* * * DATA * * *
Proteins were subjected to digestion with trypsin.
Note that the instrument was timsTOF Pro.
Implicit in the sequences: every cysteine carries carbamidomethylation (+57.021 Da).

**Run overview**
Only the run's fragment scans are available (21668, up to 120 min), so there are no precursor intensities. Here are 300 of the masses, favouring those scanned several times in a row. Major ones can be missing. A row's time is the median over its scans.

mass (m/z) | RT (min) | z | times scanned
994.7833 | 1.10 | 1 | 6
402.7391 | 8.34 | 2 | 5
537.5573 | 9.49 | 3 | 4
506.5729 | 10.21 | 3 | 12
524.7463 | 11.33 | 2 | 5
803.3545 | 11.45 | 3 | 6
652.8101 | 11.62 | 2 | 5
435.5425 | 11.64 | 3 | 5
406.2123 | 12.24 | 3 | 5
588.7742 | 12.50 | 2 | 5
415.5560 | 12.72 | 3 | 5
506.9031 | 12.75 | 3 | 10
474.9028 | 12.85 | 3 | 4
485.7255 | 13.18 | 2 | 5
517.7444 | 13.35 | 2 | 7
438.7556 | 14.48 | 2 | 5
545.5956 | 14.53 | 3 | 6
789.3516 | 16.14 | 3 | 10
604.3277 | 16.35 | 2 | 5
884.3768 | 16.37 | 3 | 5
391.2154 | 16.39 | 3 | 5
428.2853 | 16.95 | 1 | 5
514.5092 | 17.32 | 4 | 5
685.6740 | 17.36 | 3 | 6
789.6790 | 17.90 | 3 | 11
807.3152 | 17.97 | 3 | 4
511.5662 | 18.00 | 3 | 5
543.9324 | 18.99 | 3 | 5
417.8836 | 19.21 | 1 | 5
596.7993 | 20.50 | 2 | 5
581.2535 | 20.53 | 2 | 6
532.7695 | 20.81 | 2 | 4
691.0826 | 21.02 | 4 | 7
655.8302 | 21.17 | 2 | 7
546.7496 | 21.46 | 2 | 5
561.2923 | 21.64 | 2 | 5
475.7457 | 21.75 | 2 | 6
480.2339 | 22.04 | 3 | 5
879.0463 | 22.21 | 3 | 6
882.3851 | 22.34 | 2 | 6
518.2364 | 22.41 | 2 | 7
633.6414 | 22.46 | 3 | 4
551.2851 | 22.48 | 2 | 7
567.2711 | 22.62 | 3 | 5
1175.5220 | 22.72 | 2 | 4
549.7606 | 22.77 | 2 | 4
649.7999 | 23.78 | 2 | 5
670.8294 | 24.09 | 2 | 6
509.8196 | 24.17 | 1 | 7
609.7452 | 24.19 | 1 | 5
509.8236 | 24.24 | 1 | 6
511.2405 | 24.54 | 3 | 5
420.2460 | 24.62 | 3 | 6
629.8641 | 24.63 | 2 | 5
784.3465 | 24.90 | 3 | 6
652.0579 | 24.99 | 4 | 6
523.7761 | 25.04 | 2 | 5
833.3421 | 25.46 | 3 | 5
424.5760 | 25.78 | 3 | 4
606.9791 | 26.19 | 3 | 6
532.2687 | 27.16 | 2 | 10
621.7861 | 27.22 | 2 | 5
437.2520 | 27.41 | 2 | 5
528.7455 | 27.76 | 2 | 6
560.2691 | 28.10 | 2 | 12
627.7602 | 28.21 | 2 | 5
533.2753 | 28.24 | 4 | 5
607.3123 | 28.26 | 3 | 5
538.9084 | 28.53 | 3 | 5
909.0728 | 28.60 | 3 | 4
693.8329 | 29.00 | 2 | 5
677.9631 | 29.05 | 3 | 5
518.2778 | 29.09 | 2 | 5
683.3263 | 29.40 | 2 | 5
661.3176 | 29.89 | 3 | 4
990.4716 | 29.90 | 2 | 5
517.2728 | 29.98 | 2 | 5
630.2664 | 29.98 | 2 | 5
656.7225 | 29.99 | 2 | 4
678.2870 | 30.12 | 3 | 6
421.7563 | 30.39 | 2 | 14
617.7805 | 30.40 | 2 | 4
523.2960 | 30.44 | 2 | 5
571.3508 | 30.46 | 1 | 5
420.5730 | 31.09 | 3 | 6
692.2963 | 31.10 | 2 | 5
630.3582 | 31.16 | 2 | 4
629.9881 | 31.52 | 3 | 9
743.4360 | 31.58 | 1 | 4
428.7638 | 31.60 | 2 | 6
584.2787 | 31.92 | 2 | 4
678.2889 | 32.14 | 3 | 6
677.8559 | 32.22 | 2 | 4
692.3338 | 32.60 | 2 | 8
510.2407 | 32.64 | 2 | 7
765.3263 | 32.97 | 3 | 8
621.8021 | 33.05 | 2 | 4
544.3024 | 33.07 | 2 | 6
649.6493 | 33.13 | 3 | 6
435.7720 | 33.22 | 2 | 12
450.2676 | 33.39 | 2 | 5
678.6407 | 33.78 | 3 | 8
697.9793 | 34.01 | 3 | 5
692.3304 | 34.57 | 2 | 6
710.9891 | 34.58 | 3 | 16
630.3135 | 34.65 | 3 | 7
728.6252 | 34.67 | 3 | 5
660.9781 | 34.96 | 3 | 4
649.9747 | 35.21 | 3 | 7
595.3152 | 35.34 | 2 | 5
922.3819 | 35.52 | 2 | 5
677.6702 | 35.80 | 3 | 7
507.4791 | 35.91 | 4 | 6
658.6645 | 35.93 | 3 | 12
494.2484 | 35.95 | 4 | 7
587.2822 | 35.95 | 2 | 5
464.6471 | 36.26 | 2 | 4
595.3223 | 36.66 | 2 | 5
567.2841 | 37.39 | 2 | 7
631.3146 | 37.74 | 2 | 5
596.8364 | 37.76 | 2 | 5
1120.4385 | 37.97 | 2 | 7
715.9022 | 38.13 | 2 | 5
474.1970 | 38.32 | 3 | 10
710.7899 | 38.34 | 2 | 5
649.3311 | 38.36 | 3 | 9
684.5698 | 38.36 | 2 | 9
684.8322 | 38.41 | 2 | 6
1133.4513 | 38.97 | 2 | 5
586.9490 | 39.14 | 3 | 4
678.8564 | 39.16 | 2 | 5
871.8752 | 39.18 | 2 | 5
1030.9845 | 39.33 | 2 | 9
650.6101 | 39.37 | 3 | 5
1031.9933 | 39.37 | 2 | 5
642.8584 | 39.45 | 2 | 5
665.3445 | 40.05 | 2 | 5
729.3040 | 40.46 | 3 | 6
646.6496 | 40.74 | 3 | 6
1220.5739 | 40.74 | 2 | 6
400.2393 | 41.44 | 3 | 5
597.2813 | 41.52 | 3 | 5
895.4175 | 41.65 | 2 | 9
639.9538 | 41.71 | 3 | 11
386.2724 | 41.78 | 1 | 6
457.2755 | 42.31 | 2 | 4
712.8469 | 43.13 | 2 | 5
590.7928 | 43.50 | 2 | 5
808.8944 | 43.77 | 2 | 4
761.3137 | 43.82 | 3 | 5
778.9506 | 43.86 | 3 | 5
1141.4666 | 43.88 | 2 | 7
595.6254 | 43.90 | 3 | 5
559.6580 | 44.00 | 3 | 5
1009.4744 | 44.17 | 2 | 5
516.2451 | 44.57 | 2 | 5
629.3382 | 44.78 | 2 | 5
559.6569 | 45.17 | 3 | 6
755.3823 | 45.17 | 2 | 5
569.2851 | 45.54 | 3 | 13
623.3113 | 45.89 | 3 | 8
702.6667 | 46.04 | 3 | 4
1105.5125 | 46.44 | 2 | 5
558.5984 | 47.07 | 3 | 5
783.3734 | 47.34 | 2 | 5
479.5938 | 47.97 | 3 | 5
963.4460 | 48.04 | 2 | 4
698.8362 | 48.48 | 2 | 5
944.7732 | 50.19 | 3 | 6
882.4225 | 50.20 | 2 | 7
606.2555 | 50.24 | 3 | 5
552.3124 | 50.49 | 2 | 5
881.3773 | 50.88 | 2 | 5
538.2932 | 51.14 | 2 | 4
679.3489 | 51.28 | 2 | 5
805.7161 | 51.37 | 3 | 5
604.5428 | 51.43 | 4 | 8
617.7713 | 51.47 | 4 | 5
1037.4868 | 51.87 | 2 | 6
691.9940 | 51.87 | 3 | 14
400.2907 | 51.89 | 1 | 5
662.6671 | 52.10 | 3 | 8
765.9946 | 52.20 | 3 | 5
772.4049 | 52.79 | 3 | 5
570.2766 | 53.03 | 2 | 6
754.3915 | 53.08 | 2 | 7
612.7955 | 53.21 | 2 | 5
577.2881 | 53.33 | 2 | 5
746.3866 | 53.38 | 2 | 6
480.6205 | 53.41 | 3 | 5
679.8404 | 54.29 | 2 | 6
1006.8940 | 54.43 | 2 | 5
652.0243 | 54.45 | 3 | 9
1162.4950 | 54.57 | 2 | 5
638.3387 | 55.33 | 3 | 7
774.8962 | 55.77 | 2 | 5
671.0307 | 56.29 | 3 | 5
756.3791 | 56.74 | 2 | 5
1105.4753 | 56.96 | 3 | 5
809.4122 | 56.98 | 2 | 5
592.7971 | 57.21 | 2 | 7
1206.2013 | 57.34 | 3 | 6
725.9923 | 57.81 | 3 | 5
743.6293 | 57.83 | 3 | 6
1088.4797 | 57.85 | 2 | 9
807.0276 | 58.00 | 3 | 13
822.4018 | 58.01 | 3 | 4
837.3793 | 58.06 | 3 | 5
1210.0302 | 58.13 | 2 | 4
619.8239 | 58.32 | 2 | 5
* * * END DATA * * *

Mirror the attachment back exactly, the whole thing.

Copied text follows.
Proteins were subjected to digestion with trypsin.
Note that the instrument was timsTOF Pro.
Implicit in the sequences: every cysteine carries carbamidomethylation (+57.021 Da).

**Run overview**
Only the run's fragment scans are available (21668, up to 120 min), so there are no precursor intensities. Here are 300 of the masses, favouring those scanned several times in a row. Major ones can be missing. A row's time is the median over its scans.

mass (m/z) | RT (min) | z | times scanned
994.7833 | 1.10 | 1 | 6
402.7391 | 8.34 | 2 | 5
537.5573 | 9.49 | 3 | 4
506.5729 | 10.21 | 3 | 12
524.7463 | 11.33 | 2 | 5
803.3545 | 11.45 | 3 | 6
652.8101 | 11.62 | 2 | 5
435.5425 | 11.64 | 3 | 5
406.2123 | 12.24 | 3 | 5
588.7742 | 12.50 | 2 | 5
415.5560 | 12.72 | 3 | 5
506.9031 | 12.75 | 3 | 10
474.9028 | 12.85 | 3 | 4
485.7255 | 13.18 | 2 | 5
517.7444 | 13.35 | 2 | 7
438.7556 | 14.48 | 2 | 5
545.5956 | 14.53 | 3 | 6
789.3516 | 16.14 | 3 | 10
604.3277 | 16.35 | 2 | 5
884.3768 | 16.37 | 3 | 5
391.2154 | 16.39 | 3 | 5
428.2853 | 16.95 | 1 | 5
514.5092 | 17.32 | 4 | 5
685.6740 | 17.36 | 3 | 6
789.6790 | 17.90 | 3 | 11
807.3152 | 17.97 | 3 | 4
511.5662 | 18.00 | 3 | 5
543.9324 | 18.99 | 3 | 5
417.8836 | 19.21 | 1 | 5
596.7993 | 20.50 | 2 | 5
581.2535 | 20.53 | 2 | 6
532.7695 | 20.81 | 2 | 4
691.0826 | 21.02 | 4 | 7
655.8302 | 21.17 | 2 | 7
546.7496 | 21.46 | 2 | 5
561.2923 | 21.64 | 2 | 5
475.7457 | 21.75 | 2 | 6
480.2339 | 22.04 | 3 | 5
879.0463 | 22.21 | 3 | 6
882.3851 | 22.34 | 2 | 6
518.2364 | 22.41 | 2 | 7
633.6414 | 22.46 | 3 | 4
551.2851 | 22.48 | 2 | 7
567.2711 | 22.62 | 3 | 5
1175.5220 | 22.72 | 2 | 4
549.7606 | 22.77 | 2 | 4
649.7999 | 23.78 | 2 | 5
670.8294 | 24.09 | 2 | 6
509.8196 | 24.17 | 1 | 7
609.7452 | 24.19 | 1 | 5
509.8236 | 24.24 | 1 | 6
511.2405 | 24.54 | 3 | 5
420.2460 | 24.62 | 3 | 6
629.8641 | 24.63 | 2 | 5
784.3465 | 24.90 | 3 | 6
652.0579 | 24.99 | 4 | 6
523.7761 | 25.04 | 2 | 5
833.3421 | 25.46 | 3 | 5
424.5760 | 25.78 | 3 | 4
606.9791 | 26.19 | 3 | 6
532.2687 | 27.16 | 2 | 10
621.7861 | 27.22 | 2 | 5
437.2520 | 27.41 | 2 | 5
528.7455 | 27.76 | 2 | 6
560.2691 | 28.10 | 2 | 12
627.7602 | 28.21 | 2 | 5
533.2753 | 28.24 | 4 | 5
607.3123 | 28.26 | 3 | 5
538.9084 | 28.53 | 3 | 5
909.0728 | 28.60 | 3 | 4
693.8329 | 29.00 | 2 | 5
677.9631 | 29.05 | 3 | 5
518.2778 | 29.09 | 2 | 5
683.3263 | 29.40 | 2 | 5
661.3176 | 29.89 | 3 | 4
990.4716 | 29.90 | 2 | 5
517.2728 | 29.98 | 2 | 5
630.2664 | 29.98 | 2 | 5
656.7225 | 29.99 | 2 | 4
678.2870 | 30.12 | 3 | 6
421.7563 | 30.39 | 2 | 14
617.7805 | 30.40 | 2 | 4
523.2960 | 30.44 | 2 | 5
571.3508 | 30.46 | 1 | 5
420.5730 | 31.09 | 3 | 6
692.2963 | 31.10 | 2 | 5
630.3582 | 31.16 | 2 | 4
629.9881 | 31.52 | 3 | 9
743.4360 | 31.58 | 1 | 4
428.7638 | 31.60 | 2 | 6
584.2787 | 31.92 | 2 | 4
678.2889 | 32.14 | 3 | 6
677.8559 | 32.22 | 2 | 4
692.3338 | 32.60 | 2 | 8
510.2407 | 32.64 | 2 | 7
765.3263 | 32.97 | 3 | 8
621.8021 | 33.05 | 2 | 4
544.3024 | 33.07 | 2 | 6
649.6493 | 33.13 | 3 | 6
435.7720 | 33.22 | 2 | 12
450.2676 | 33.39 | 2 | 5
678.6407 | 33.78 | 3 | 8
697.9793 | 34.01 | 3 | 5
692.3304 | 34.57 | 2 | 6
710.9891 | 34.58 | 3 | 16
630.3135 | 34.65 | 3 | 7
728.6252 | 34.67 | 3 | 5
660.9781 | 34.96 | 3 | 4
649.9747 | 35.21 | 3 | 7
595.3152 | 35.34 | 2 | 5
922.3819 | 35.52 | 2 | 5
677.6702 | 35.80 | 3 | 7
507.4791 | 35.91 | 4 | 6
658.6645 | 35.93 | 3 | 12
494.2484 | 35.95 | 4 | 7
587.2822 | 35.95 | 2 | 5
464.6471 | 36.26 | 2 | 4
595.3223 | 36.66 | 2 | 5
567.2841 | 37.39 | 2 | 7
631.3146 | 37.74 | 2 | 5
596.8364 | 37.76 | 2 | 5
1120.4385 | 37.97 | 2 | 7
715.9022 | 38.13 | 2 | 5
474.1970 | 38.32 | 3 | 10
710.7899 | 38.34 | 2 | 5
649.3311 | 38.36 | 3 | 9
684.5698 | 38.36 | 2 | 9
684.8322 | 38.41 | 2 | 6
1133.4513 | 38.97 | 2 | 5
586.9490 | 39.14 | 3 | 4
678.8564 | 39.16 | 2 | 5
871.8752 | 39.18 | 2 | 5
1030.9845 | 39.33 | 2 | 9
650.6101 | 39.37 | 3 | 5
1031.9933 | 39.37 | 2 | 5
642.8584 | 39.45 | 2 | 5
665.3445 | 40.05 | 2 | 5
729.3040 | 40.46 | 3 | 6
646.6496 | 40.74 | 3 | 6
1220.5739 | 40.74 | 2 | 6
400.2393 | 41.44 | 3 | 5
597.2813 | 41.52 | 3 | 5
895.4175 | 41.65 | 2 | 9
639.9538 | 41.71 | 3 | 11
386.2724 | 41.78 | 1 | 6
457.2755 | 42.31 | 2 | 4
712.8469 | 43.13 | 2 | 5
590.7928 | 43.50 | 2 | 5
808.8944 | 43.77 | 2 | 4
761.3137 | 43.82 | 3 | 5
778.9506 | 43.86 | 3 | 5
1141.4666 | 43.88 | 2 | 7
595.6254 | 43.90 | 3 | 5
559.6580 | 44.00 | 3 | 5
1009.4744 | 44.17 | 2 | 5
516.2451 | 44.57 | 2 | 5
629.3382 | 44.78 | 2 | 5
559.6569 | 45.17 | 3 | 6
755.3823 | 45.17 | 2 | 5
569.2851 | 45.54 | 3 | 13
623.3113 | 45.89 | 3 | 8
702.6667 | 46.04 | 3 | 4
1105.5125 | 46.44 | 2 | 5
558.5984 | 47.07 | 3 | 5
783.3734 | 47.34 | 2 | 5
479.5938 | 47.97 | 3 | 5
963.4460 | 48.04 | 2 | 4
698.8362 | 48.48 | 2 | 5
944.7732 | 50.19 | 3 | 6
882.4225 | 50.20 | 2 | 7
606.2555 | 50.24 | 3 | 5
552.3124 | 50.49 | 2 | 5
881.3773 | 50.88 | 2 | 5
538.2932 | 51.14 | 2 | 4
679.3489 | 51.28 | 2 | 5
805.7161 | 51.37 | 3 | 5
604.5428 | 51.43 | 4 | 8
617.7713 | 51.47 | 4 | 5
1037.4868 | 51.87 | 2 | 6
691.9940 | 51.87 | 3 | 14
400.2907 | 51.89 | 1 | 5
662.6671 | 52.10 | 3 | 8
765.9946 | 52.20 | 3 | 5
772.4049 | 52.79 | 3 | 5
570.2766 | 53.03 | 2 | 6
754.3915 | 53.08 | 2 | 7
612.7955 | 53.21 | 2 | 5
577.2881 | 53.33 | 2 | 5
746.3866 | 53.38 | 2 | 6
480.6205 | 53.41 | 3 | 5
679.8404 | 54.29 | 2 | 6
1006.8940 | 54.43 | 2 | 5
652.0243 | 54.45 | 3 | 9
1162.4950 | 54.57 | 2 | 5
638.3387 | 55.33 | 3 | 7
774.8962 | 55.77 | 2 | 5
671.0307 | 56.29 | 3 | 5
756.3791 | 56.74 | 2 | 5
1105.4753 | 56.96 | 3 | 5
809.4122 | 56.98 | 2 | 5
592.7971 | 57.21 | 2 | 7
1206.2013 | 57.34 | 3 | 6
725.9923 | 57.81 | 3 | 5
743.6293 | 57.83 | 3 | 6
1088.4797 | 57.85 | 2 | 9
807.0276 | 58.00 | 3 | 13
822.4018 | 58.01 | 3 | 4
837.3793 | 58.06 | 3 | 5
1210.0302 | 58.13 | 2 | 4
619.8239 | 58.32 | 2 | 5